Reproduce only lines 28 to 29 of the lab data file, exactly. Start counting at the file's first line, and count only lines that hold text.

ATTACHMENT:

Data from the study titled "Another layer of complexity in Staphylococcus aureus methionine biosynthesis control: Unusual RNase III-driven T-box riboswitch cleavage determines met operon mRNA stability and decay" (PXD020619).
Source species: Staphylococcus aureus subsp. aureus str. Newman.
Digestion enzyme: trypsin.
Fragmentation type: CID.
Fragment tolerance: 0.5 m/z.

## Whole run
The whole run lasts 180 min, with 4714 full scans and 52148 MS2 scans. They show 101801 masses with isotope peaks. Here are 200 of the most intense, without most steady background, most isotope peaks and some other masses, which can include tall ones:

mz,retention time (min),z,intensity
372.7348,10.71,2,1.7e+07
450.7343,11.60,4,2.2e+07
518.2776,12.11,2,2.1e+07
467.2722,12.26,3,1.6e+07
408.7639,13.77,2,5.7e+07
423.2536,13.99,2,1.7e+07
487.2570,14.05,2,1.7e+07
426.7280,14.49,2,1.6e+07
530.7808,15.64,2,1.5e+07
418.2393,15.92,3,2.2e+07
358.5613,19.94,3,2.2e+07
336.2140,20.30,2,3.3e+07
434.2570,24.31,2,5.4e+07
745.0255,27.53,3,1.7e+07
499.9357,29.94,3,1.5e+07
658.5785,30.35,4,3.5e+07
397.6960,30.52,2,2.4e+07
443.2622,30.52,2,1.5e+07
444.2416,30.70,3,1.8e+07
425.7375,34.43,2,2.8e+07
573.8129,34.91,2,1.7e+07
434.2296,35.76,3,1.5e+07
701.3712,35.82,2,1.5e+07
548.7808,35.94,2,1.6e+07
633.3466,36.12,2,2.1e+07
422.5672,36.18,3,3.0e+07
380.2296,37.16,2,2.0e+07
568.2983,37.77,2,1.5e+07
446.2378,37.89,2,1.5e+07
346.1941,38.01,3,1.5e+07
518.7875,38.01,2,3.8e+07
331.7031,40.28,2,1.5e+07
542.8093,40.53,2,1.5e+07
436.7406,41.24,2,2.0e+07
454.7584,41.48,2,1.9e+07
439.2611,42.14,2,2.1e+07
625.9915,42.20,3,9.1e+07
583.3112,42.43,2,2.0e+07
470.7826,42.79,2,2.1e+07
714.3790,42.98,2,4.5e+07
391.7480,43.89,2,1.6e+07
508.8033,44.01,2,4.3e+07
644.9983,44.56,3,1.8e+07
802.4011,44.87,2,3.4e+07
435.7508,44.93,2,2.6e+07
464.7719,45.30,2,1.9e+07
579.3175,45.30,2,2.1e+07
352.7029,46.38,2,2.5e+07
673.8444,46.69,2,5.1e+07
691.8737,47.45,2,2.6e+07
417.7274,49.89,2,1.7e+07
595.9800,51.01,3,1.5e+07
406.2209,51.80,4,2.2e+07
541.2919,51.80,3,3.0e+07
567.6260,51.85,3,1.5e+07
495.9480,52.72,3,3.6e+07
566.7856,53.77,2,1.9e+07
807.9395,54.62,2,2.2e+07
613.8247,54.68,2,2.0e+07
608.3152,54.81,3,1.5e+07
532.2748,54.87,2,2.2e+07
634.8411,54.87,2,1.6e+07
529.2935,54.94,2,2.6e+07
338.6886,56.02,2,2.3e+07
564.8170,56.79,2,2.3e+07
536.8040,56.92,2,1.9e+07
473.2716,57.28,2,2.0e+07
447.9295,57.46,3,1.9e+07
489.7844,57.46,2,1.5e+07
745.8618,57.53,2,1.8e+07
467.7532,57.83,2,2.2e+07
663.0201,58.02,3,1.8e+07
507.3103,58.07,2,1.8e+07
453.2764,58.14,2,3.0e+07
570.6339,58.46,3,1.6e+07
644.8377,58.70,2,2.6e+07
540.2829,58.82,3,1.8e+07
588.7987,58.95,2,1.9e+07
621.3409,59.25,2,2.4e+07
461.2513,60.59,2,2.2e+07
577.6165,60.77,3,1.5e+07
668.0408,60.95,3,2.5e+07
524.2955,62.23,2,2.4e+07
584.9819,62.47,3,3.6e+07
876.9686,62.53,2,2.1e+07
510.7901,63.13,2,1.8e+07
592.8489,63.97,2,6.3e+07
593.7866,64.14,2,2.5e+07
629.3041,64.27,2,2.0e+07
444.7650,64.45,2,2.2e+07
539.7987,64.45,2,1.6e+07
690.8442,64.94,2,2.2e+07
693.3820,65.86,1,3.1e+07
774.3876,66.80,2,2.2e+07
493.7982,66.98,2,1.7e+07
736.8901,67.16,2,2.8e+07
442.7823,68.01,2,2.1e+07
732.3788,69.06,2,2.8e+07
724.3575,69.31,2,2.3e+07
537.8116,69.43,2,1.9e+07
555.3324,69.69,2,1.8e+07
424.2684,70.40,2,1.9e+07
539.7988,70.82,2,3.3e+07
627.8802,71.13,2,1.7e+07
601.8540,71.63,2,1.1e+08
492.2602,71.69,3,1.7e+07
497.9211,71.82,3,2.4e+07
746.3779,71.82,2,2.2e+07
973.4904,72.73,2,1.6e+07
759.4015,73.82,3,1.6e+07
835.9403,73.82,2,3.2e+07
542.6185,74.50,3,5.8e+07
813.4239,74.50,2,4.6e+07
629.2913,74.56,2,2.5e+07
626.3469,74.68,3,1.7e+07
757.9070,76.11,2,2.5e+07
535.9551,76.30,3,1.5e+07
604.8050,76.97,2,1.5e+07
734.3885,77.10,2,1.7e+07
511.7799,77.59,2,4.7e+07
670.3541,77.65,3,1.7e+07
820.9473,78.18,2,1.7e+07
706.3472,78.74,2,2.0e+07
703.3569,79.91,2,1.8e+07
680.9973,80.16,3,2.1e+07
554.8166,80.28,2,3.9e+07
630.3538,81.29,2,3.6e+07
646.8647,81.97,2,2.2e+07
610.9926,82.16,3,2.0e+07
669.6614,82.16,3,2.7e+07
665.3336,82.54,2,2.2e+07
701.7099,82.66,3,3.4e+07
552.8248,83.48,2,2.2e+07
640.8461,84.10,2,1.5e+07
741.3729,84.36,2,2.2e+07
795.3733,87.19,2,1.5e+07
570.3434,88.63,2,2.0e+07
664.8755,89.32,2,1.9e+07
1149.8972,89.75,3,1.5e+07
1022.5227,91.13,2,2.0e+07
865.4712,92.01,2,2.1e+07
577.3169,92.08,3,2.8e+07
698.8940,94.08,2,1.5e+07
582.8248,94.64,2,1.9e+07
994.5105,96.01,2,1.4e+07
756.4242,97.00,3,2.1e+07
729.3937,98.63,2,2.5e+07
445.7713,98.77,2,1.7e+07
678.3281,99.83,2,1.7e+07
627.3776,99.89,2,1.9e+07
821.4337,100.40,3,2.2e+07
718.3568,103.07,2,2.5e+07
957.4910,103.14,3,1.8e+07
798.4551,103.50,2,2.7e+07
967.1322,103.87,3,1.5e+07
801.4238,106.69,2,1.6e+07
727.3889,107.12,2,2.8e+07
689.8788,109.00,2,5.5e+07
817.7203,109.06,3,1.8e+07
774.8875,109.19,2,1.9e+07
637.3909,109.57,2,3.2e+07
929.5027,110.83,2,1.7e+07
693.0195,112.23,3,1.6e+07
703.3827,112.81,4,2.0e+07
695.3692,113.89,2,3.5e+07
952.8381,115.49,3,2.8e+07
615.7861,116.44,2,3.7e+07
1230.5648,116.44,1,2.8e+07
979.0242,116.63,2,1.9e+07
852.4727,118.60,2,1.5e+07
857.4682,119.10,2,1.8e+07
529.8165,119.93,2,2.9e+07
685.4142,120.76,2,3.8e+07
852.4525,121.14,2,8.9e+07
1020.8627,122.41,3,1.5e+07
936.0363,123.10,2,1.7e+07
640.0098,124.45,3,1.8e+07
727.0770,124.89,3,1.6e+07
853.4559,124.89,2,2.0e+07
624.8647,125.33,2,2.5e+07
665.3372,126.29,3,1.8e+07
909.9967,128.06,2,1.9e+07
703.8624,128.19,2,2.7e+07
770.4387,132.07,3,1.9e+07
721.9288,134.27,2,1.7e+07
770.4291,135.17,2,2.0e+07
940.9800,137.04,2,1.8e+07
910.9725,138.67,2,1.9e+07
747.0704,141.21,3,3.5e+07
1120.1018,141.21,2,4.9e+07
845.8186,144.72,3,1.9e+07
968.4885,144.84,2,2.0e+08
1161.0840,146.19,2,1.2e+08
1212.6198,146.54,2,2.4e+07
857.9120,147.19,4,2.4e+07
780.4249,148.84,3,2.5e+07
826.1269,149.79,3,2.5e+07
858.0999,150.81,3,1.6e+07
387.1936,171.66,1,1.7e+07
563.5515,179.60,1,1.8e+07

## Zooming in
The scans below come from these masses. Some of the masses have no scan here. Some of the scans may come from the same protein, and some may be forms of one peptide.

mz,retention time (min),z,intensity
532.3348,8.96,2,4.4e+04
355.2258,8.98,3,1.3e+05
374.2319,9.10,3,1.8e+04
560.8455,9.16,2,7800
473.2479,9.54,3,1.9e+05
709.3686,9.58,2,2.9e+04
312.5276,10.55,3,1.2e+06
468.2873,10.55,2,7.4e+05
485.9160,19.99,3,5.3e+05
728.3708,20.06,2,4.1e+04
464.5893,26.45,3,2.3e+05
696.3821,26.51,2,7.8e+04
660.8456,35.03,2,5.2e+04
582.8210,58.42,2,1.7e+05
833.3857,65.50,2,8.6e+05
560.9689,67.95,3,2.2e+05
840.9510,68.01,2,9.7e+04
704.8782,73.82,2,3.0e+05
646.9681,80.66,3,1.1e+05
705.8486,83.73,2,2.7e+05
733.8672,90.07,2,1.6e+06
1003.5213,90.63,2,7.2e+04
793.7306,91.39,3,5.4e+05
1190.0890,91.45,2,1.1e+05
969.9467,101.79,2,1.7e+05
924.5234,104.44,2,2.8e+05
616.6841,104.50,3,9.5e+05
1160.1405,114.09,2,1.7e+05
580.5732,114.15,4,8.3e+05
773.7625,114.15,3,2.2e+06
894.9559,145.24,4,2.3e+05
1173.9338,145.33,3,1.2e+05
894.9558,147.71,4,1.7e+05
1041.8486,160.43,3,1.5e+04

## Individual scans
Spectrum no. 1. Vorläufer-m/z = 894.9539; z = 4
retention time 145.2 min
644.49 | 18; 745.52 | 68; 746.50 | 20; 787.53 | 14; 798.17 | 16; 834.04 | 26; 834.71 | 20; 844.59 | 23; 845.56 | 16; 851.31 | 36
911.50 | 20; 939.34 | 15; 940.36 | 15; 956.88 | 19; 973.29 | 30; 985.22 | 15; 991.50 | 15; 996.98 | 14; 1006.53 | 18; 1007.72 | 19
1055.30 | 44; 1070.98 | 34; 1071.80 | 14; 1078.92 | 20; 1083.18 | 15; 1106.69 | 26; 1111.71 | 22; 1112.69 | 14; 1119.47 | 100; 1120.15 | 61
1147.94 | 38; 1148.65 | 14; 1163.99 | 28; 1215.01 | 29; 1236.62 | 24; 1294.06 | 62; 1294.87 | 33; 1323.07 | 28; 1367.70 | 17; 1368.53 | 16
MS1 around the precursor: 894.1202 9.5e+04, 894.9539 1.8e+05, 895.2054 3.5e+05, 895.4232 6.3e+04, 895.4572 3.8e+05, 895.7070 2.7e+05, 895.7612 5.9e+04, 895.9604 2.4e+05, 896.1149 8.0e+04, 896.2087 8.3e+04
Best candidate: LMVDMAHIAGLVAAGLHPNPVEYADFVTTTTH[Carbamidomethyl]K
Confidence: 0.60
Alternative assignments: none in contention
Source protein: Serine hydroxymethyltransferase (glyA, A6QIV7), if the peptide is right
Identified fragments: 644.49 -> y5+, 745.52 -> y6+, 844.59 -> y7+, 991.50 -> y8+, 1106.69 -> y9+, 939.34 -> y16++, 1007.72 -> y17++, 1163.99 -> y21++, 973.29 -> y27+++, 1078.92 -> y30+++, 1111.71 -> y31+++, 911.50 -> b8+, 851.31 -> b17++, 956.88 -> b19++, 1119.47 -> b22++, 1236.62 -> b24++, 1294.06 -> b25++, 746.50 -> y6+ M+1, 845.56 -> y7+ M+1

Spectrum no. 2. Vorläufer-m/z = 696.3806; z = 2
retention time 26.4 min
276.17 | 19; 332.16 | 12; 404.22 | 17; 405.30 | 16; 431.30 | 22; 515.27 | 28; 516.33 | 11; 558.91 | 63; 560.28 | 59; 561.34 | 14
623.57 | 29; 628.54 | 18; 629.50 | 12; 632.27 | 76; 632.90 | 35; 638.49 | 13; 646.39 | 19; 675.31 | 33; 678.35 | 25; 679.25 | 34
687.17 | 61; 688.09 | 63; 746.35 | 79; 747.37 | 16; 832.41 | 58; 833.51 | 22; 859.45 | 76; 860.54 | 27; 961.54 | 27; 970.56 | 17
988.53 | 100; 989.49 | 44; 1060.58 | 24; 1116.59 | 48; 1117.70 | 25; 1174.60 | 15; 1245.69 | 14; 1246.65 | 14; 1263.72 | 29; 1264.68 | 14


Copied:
425.7375,34.43,2,2.8e+07
573.8129,34.91,2,1.7e+07